Analysis: Financial turmoil at the Dome

These findings alone – aside from the parlous financial state of the tourist attraction – put pressure on FD Neil Spence and forced him to resign.

PwC found that NMEC was failing the two statutory tests of insolvency in that, ‘for an extended period’, it was unable to pay its debts as they fell due – 61% of the purchase ledger was aged four months or more – and that net assets were expected to show a shortfall compared with current liabilities by 31 December 2000.

In September, ‘company doctor’ David James was appointed as executive chairman but also became ‘chief accounting officer’ in charge of all financial affairs. Earlier this week, the NMEC claimed Spence would remain on the board and keep his title ‘director of finance’.

Despite yesterday’s announcement, Spence will continue working for the NMEC until the end of the year although he will no longer be on the board and will report to John Darlington, the accountant brought in by James to unravel the financial chaos exposed in a report by PwC.

The PwC report – codenamed Project Mozart – noted that:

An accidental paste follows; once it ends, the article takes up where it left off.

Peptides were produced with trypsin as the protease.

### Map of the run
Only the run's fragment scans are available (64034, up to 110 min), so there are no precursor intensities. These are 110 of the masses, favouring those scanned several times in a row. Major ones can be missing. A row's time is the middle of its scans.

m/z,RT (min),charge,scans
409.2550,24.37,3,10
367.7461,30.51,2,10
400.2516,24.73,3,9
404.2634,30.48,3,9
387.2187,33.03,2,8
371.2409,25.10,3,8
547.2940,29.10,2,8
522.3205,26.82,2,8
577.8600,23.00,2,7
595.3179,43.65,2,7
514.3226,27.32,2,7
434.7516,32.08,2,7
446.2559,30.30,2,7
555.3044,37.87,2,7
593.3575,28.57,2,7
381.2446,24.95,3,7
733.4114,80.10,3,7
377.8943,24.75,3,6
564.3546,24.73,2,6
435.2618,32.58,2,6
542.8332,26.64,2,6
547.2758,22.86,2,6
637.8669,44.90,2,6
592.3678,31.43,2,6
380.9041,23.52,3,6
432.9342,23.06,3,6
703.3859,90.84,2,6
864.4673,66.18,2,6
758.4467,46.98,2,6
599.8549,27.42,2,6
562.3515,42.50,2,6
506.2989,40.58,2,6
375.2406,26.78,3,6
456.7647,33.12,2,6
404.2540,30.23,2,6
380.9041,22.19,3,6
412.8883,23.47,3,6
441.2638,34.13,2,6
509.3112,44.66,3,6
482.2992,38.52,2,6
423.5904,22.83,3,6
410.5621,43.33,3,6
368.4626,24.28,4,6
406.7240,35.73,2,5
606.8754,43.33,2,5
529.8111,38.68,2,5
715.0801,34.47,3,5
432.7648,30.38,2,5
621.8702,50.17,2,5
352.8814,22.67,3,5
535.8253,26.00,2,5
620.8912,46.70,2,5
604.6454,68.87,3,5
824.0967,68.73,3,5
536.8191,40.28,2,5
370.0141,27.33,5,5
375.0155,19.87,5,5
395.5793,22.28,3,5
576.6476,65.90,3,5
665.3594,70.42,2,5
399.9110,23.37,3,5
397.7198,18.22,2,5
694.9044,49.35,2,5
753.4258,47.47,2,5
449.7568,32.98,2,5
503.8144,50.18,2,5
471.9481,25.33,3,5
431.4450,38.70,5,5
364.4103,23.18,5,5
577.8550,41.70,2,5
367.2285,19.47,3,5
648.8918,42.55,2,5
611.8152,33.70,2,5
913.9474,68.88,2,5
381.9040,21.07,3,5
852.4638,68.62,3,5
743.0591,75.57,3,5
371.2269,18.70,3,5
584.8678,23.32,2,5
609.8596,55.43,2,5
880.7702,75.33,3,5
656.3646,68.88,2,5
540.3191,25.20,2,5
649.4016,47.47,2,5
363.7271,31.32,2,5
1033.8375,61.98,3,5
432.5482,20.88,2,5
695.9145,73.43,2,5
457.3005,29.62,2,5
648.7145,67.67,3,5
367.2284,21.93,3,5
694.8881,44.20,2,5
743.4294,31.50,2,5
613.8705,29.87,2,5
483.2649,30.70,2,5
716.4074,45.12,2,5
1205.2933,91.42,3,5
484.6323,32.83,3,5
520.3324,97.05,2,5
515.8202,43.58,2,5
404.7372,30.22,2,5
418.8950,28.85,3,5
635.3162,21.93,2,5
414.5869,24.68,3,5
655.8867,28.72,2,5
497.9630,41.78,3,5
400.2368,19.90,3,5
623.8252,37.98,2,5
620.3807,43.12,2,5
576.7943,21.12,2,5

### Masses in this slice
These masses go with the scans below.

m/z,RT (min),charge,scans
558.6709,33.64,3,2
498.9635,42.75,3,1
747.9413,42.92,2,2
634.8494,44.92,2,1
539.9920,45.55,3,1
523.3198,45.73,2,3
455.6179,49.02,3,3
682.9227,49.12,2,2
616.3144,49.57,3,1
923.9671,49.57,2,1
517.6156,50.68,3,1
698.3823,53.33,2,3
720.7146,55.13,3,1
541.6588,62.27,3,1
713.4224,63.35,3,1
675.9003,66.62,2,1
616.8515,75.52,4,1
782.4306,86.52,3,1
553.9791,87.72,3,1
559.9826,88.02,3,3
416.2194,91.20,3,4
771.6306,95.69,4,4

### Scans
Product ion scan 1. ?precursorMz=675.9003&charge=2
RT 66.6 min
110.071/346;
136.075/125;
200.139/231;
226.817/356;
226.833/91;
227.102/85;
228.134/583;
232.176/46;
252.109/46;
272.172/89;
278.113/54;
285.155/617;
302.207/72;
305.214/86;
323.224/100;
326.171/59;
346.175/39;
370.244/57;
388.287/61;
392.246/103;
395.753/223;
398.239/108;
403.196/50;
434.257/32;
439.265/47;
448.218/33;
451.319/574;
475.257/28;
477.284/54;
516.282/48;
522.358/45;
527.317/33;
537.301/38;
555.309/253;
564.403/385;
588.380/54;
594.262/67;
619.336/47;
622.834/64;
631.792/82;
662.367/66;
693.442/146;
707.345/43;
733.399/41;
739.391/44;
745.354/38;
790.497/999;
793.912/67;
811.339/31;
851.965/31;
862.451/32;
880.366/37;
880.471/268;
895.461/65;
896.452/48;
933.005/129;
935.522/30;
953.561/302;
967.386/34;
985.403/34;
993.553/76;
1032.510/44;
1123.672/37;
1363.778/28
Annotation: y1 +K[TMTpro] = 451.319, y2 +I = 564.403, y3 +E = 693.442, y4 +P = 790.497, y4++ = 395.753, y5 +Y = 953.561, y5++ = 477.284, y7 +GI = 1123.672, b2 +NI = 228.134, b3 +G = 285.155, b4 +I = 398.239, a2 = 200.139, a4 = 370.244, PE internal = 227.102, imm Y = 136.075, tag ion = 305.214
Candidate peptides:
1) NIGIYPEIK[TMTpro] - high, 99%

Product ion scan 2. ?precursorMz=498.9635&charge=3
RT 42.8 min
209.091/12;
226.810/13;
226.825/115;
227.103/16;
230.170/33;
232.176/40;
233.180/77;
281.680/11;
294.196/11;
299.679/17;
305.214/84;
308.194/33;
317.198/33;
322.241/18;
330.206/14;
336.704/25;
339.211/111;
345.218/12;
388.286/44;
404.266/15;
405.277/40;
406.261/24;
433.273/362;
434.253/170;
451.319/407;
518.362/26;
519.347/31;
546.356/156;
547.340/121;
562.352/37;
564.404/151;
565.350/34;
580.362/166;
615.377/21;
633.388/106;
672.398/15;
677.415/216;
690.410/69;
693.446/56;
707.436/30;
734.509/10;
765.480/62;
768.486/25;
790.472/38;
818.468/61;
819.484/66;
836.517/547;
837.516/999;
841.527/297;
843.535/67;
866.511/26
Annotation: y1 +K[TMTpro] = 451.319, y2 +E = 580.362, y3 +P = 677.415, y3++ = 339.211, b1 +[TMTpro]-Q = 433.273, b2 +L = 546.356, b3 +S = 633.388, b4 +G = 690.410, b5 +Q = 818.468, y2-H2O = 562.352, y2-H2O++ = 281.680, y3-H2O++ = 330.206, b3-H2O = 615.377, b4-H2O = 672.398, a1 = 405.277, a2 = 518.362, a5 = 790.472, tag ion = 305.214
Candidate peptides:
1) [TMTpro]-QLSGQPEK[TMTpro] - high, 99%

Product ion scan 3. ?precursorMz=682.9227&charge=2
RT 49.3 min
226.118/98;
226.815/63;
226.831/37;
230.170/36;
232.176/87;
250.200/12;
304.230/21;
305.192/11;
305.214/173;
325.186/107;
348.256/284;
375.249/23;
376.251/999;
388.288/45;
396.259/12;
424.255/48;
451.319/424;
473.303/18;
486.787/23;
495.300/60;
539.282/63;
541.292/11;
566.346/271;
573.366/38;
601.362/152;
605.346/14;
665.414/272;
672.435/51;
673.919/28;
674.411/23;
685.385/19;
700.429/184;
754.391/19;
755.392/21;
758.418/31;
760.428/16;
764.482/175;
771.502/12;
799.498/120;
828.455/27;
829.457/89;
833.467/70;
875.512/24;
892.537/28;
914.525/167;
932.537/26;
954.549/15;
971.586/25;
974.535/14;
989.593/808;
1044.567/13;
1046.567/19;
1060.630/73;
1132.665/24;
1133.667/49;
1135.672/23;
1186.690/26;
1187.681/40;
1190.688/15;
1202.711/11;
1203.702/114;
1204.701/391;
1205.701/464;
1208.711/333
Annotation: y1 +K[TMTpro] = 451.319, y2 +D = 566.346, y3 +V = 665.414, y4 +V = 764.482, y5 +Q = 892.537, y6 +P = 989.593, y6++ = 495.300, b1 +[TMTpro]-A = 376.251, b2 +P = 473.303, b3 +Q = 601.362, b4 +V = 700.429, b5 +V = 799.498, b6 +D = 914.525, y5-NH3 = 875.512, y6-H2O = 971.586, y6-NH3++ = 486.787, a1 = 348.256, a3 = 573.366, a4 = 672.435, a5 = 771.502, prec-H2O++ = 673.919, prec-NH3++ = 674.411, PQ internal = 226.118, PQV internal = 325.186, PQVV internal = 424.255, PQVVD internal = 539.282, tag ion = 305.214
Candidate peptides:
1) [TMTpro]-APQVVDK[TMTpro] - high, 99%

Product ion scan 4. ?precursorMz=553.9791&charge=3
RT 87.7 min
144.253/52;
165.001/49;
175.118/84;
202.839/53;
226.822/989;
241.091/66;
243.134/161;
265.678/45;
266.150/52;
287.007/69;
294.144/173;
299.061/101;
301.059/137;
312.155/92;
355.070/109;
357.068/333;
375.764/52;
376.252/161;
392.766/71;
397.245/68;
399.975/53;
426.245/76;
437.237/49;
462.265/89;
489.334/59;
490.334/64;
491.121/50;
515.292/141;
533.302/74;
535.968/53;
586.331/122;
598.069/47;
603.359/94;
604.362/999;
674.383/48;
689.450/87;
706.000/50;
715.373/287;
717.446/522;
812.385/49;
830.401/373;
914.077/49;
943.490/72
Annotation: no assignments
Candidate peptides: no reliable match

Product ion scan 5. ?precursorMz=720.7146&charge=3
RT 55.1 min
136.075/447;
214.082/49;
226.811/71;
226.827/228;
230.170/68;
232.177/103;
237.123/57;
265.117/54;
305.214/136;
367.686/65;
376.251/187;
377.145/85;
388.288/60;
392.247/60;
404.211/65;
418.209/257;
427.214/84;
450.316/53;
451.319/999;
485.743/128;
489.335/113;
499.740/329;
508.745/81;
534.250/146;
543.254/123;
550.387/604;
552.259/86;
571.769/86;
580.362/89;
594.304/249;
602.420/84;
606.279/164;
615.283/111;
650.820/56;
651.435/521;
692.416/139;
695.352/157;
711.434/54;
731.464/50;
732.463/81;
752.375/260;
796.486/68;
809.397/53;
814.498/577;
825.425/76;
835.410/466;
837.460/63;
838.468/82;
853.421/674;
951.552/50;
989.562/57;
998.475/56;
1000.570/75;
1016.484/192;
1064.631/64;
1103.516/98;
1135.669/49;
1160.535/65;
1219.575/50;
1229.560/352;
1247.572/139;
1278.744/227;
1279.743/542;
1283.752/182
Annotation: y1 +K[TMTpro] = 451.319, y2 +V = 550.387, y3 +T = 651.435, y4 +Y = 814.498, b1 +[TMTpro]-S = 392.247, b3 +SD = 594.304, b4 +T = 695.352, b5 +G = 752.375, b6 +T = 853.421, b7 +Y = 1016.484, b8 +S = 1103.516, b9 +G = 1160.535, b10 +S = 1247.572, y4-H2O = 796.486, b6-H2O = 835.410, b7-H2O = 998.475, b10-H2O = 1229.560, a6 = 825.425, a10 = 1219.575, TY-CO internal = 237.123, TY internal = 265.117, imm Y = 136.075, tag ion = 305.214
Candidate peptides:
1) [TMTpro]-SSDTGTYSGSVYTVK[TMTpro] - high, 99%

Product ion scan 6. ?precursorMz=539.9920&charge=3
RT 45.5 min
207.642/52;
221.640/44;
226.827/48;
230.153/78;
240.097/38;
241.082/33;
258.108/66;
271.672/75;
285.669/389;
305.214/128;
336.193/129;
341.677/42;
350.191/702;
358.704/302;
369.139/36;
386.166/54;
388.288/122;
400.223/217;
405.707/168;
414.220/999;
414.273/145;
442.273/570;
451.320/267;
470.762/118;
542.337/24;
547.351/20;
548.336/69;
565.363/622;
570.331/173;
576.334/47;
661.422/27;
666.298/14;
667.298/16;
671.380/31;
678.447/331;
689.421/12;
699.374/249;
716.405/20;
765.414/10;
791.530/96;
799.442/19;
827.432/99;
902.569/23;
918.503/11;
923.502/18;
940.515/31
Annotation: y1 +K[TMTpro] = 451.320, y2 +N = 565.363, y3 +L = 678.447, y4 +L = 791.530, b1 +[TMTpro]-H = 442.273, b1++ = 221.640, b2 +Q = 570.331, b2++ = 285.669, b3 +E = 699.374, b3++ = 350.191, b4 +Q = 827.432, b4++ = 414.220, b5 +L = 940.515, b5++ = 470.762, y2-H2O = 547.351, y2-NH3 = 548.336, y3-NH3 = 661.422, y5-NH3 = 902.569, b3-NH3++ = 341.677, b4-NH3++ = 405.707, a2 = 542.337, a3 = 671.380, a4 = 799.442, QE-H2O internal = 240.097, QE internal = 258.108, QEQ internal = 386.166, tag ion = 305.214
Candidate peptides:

• There is no integrated financial model to link income and expenditure forecasts with cashflowforecasts.
  • NMEC has not been able to reconcile the 31 December 1999 balance sheet with that of 31 July 2000 and the p&l account.
  • Accruals worth £21m at end-July mean that up to three months of purchases have yet to reach the purchase ledger.
  • The purchase ledger had debit items aggregating to £5m, seemingly raising concern that entries that have been reversed may be paid anyway: the report warns against ‘double payments’.
  • Many departments are unable to quantify spending commitments.

PwC was particularly concerned about the prevailing culture at NMEC which was geared towards ‘not exceeding the current budget’. The investigators would have preferred to see ‘more emphasis…on the likely costs to be incurred, rather than the amount of the budget remaining’.

Unfortunately Spence was one of a number of senior executives who were on holiday while the report was being prepared. Financial controller Tony Kockelbergh was of ‘particular assistance’ to PwC, the report claims.

The Sunday Times obtained a copy of the report, published on the Web at

This article will appear in the next issue of Financial Director magazine.

Additional reporting by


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